Door #1 was the least expensive because it was exceedingly difficult to maneuver. You had to make a hard left at the top of the driveway and pull up and back a few times until you were positioned directly under the cherry tree. After that, you could level out and drive on in.
In 1939, when my father was a baby, Gramps lowered the price just enough to finally snag someone to rent Door #1. Its first occupant was a prison matron named Miss Beck. My dad remembered her because she would garage the same car there for over 20 years. Dad said that Miss Beck was a powerful woman. I guess you had to be powerful to be a prison matron back in the 1930s and 40s. With no power steering to help her, Miss Beck maneuvered her 1937 Oldsmobile in and out of Door #1 every day without ever once taking out the cherry tree.
If my grandfather hadn’t been so stubborn about his rental prices, he could have rented out all the spots earlier in 1935 or 1936. Then I would have an excuse to mention the immortal Greyhound and the legendary Rosalind – the greatest Cinderella story in the history of the Hambletonian. I’ve decided to sneak them in anyway with the idea that plenty of people probably wanted to rent the spot throughout those two years but begged off when told about the outrageous price of $5 per month.
In the summer of 1939, Grandpa’s garage was two-thirds rented, the Great Depression was fading from the headlines and Mr. Brady, a timid bachelor whose favorite color was plaid, and Miss Beck, a lady wrestler disguised as a prison matron, were parked side by side. Everyone expected love to bloom for the late-in-life couple, but it never happened. My dad said that Mr. Brady wouldn’t have survived the honeymoon.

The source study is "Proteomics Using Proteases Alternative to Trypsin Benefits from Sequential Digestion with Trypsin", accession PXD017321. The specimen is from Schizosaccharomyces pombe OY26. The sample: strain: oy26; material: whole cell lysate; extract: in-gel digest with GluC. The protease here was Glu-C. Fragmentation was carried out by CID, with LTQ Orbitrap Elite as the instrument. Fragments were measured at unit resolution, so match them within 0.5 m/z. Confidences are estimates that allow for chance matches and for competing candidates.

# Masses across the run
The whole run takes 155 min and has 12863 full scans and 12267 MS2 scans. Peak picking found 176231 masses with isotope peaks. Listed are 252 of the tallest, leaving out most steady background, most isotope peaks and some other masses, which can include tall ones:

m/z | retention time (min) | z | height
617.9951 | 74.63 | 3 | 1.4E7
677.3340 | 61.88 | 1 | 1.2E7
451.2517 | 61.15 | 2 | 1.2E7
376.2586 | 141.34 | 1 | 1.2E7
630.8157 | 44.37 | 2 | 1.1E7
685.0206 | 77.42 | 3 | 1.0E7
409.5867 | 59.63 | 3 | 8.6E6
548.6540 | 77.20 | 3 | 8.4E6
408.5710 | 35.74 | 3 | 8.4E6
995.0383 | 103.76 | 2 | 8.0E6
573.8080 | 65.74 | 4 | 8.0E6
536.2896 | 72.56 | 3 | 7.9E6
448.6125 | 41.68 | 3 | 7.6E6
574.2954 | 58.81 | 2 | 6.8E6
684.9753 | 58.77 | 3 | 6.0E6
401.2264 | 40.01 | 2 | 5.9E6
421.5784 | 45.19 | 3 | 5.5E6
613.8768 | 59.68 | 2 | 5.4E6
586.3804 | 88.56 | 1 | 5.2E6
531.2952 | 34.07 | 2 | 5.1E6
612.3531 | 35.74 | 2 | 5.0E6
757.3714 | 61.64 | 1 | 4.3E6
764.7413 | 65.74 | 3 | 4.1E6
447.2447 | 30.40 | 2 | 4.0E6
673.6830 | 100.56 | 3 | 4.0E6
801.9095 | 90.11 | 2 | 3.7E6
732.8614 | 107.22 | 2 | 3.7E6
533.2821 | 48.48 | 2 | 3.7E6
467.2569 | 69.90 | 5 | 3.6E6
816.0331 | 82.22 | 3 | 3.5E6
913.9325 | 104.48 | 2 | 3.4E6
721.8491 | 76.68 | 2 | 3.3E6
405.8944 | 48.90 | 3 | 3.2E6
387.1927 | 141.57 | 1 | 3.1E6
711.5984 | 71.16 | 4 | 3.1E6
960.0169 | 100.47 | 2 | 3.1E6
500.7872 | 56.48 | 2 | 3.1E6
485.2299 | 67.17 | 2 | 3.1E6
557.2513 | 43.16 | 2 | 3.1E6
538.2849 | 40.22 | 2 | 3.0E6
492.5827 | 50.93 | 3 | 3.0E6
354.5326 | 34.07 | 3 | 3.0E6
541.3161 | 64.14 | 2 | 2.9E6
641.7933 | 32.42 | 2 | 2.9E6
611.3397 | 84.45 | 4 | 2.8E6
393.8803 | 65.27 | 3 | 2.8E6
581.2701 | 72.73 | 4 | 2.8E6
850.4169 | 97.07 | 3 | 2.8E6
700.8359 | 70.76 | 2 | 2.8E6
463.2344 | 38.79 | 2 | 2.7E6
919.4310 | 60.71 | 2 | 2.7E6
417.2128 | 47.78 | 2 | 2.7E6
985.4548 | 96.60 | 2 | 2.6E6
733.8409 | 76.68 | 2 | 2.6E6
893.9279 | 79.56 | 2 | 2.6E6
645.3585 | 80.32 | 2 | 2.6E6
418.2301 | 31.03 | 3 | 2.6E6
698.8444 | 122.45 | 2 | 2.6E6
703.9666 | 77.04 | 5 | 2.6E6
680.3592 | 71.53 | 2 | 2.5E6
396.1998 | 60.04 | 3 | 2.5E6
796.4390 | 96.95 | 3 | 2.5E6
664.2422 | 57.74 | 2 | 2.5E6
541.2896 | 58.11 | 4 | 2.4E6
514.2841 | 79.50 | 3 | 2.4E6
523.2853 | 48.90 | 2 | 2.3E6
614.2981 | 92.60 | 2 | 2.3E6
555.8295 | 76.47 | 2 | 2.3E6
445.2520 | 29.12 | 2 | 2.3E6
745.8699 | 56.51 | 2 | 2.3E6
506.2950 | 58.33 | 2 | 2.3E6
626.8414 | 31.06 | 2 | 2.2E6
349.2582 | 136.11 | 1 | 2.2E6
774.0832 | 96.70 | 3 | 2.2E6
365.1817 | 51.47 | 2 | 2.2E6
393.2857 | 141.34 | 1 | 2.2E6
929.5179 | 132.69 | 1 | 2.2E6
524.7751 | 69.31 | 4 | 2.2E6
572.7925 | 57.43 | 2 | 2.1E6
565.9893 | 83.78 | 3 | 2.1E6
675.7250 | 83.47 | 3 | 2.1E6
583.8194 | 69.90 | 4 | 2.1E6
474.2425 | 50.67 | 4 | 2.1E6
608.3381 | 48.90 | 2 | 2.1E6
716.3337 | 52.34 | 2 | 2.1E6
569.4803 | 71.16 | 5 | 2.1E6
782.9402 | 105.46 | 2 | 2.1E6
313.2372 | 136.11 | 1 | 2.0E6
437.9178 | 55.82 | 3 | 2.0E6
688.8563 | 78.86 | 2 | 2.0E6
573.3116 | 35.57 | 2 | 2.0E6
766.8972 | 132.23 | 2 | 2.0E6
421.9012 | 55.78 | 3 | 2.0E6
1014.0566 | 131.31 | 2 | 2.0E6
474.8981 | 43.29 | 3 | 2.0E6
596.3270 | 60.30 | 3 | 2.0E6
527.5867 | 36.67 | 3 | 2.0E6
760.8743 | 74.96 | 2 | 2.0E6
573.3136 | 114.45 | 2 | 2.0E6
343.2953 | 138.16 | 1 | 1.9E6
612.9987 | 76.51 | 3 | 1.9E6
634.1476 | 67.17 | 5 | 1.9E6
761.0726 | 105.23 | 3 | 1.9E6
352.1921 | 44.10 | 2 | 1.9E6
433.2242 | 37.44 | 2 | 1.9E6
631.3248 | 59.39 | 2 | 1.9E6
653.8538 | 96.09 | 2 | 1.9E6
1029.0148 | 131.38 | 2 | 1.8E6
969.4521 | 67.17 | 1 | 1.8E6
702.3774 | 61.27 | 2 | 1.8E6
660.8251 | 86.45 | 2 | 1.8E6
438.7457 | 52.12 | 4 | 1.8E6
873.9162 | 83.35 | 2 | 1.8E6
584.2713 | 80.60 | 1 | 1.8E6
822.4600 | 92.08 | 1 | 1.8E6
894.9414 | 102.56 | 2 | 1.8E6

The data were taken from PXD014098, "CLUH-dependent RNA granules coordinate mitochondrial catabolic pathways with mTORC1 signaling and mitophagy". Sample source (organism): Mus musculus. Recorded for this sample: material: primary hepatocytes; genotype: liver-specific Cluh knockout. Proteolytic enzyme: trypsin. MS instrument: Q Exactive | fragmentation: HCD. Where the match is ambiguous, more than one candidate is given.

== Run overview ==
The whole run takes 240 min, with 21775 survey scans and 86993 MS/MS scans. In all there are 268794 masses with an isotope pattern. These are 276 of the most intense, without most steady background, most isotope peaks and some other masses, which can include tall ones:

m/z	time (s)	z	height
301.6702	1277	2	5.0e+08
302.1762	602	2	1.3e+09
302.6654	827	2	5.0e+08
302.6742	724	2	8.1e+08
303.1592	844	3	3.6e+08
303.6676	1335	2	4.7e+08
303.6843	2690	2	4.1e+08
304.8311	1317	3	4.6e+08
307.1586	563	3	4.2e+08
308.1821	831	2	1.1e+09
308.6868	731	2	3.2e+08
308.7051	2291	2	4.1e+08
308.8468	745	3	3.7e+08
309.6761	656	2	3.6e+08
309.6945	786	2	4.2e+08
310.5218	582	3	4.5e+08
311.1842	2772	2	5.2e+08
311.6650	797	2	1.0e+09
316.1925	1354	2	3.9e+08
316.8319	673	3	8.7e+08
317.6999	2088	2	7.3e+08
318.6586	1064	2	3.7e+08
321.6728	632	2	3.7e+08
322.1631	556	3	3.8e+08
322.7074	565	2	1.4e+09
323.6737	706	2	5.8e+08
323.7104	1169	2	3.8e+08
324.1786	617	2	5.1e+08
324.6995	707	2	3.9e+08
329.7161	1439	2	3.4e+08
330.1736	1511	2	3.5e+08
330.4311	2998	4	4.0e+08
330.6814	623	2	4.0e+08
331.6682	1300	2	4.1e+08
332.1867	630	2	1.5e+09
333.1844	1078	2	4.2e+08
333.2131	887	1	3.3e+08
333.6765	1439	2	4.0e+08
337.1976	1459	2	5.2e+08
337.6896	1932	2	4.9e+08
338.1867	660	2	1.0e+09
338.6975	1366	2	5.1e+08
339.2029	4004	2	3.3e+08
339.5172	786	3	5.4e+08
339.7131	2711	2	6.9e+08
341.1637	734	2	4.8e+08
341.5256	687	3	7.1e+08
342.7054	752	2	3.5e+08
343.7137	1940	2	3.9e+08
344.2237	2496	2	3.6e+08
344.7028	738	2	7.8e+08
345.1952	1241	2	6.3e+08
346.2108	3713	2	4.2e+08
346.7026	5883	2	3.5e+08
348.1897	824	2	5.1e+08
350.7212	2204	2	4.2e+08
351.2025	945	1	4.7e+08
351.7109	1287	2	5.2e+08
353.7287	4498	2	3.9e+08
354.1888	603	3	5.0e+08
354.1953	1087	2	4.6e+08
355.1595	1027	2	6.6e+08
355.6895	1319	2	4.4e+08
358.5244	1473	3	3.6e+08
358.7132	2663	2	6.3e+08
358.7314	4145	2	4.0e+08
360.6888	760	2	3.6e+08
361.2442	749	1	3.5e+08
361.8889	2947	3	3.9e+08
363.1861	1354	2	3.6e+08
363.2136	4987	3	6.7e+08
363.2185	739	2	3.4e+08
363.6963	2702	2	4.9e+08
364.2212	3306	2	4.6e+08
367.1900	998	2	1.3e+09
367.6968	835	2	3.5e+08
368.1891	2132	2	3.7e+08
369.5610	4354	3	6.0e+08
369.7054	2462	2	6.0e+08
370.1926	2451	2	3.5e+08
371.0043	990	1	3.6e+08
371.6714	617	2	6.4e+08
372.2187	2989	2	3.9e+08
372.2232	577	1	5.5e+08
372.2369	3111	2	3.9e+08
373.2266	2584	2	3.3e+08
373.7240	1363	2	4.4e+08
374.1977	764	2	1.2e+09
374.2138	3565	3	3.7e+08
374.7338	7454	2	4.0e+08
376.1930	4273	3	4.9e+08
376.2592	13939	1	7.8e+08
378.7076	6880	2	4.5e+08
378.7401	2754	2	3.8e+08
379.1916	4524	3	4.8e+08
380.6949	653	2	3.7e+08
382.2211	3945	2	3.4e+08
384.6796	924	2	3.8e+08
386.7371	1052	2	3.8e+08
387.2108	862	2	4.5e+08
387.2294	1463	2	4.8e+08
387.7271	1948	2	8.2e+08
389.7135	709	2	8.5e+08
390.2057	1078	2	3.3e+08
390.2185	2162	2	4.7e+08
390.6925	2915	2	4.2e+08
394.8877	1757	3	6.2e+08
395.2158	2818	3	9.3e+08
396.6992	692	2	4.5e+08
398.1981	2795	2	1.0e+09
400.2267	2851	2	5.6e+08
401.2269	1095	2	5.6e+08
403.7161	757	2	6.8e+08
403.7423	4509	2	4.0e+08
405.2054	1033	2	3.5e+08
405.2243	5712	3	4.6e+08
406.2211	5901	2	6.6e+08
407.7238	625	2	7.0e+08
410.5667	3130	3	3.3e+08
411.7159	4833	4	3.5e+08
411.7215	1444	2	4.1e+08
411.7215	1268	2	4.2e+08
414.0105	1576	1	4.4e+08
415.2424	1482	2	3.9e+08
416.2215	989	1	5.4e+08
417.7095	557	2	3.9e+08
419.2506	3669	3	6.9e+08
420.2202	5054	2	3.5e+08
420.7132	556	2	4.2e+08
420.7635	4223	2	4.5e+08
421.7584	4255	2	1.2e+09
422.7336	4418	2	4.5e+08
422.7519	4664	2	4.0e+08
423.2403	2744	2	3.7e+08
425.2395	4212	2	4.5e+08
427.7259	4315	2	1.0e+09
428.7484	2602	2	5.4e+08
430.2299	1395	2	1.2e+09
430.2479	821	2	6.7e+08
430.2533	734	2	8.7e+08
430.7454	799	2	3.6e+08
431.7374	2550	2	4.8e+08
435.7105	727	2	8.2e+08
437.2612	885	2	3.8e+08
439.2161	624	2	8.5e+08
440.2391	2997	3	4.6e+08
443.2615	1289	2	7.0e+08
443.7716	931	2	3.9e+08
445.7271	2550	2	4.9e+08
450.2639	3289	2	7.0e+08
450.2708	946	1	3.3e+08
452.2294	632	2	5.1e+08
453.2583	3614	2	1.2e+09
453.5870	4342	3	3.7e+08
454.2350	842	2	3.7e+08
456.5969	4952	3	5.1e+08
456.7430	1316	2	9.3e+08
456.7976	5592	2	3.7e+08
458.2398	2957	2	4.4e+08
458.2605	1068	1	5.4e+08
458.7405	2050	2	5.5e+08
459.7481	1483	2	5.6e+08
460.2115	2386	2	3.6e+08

Anyway, in 1939, with an American involvement in the European war becoming increasingly inevitable, the Hambletonian Trophy went again to trainer/driver Doc Parshall and the horse Peter Astra – a Peter Volo colt who sold as a yearling for the sizeable sum of $3,250 – that’s about $60,000 today.
Initially, the owner, a physician named Dr. L.M. Guilinger, kept the colt’s ownership secret. He feared that his patients wouldn’t expect a bill for services rendered from a doctor with that much money to spend on a horse. The average physician earned about $7,500 per year in 1939, while the average patient, if they were lucky enough to have a job, earned a little less than $1,200.
It was also the year when the priceless Hambletonian Trophy that we now know was crafted. It’s on display at the Meadowlands Racetrack on the Clubhouse level.
Until someone decided that the trophy was too valuable to lend out, it was presented to the winning connections to have and to hold for one year. Today, the original Hambletonian Trophy is only trotted out, so to speak, for ceremonial reasons. It’s presented to the winning connections for the photo-op. When all the race day hoopla is over, the trophy is inscribed with the necessary inscriptions, and returned to its display case. The winners receive a replica in its place.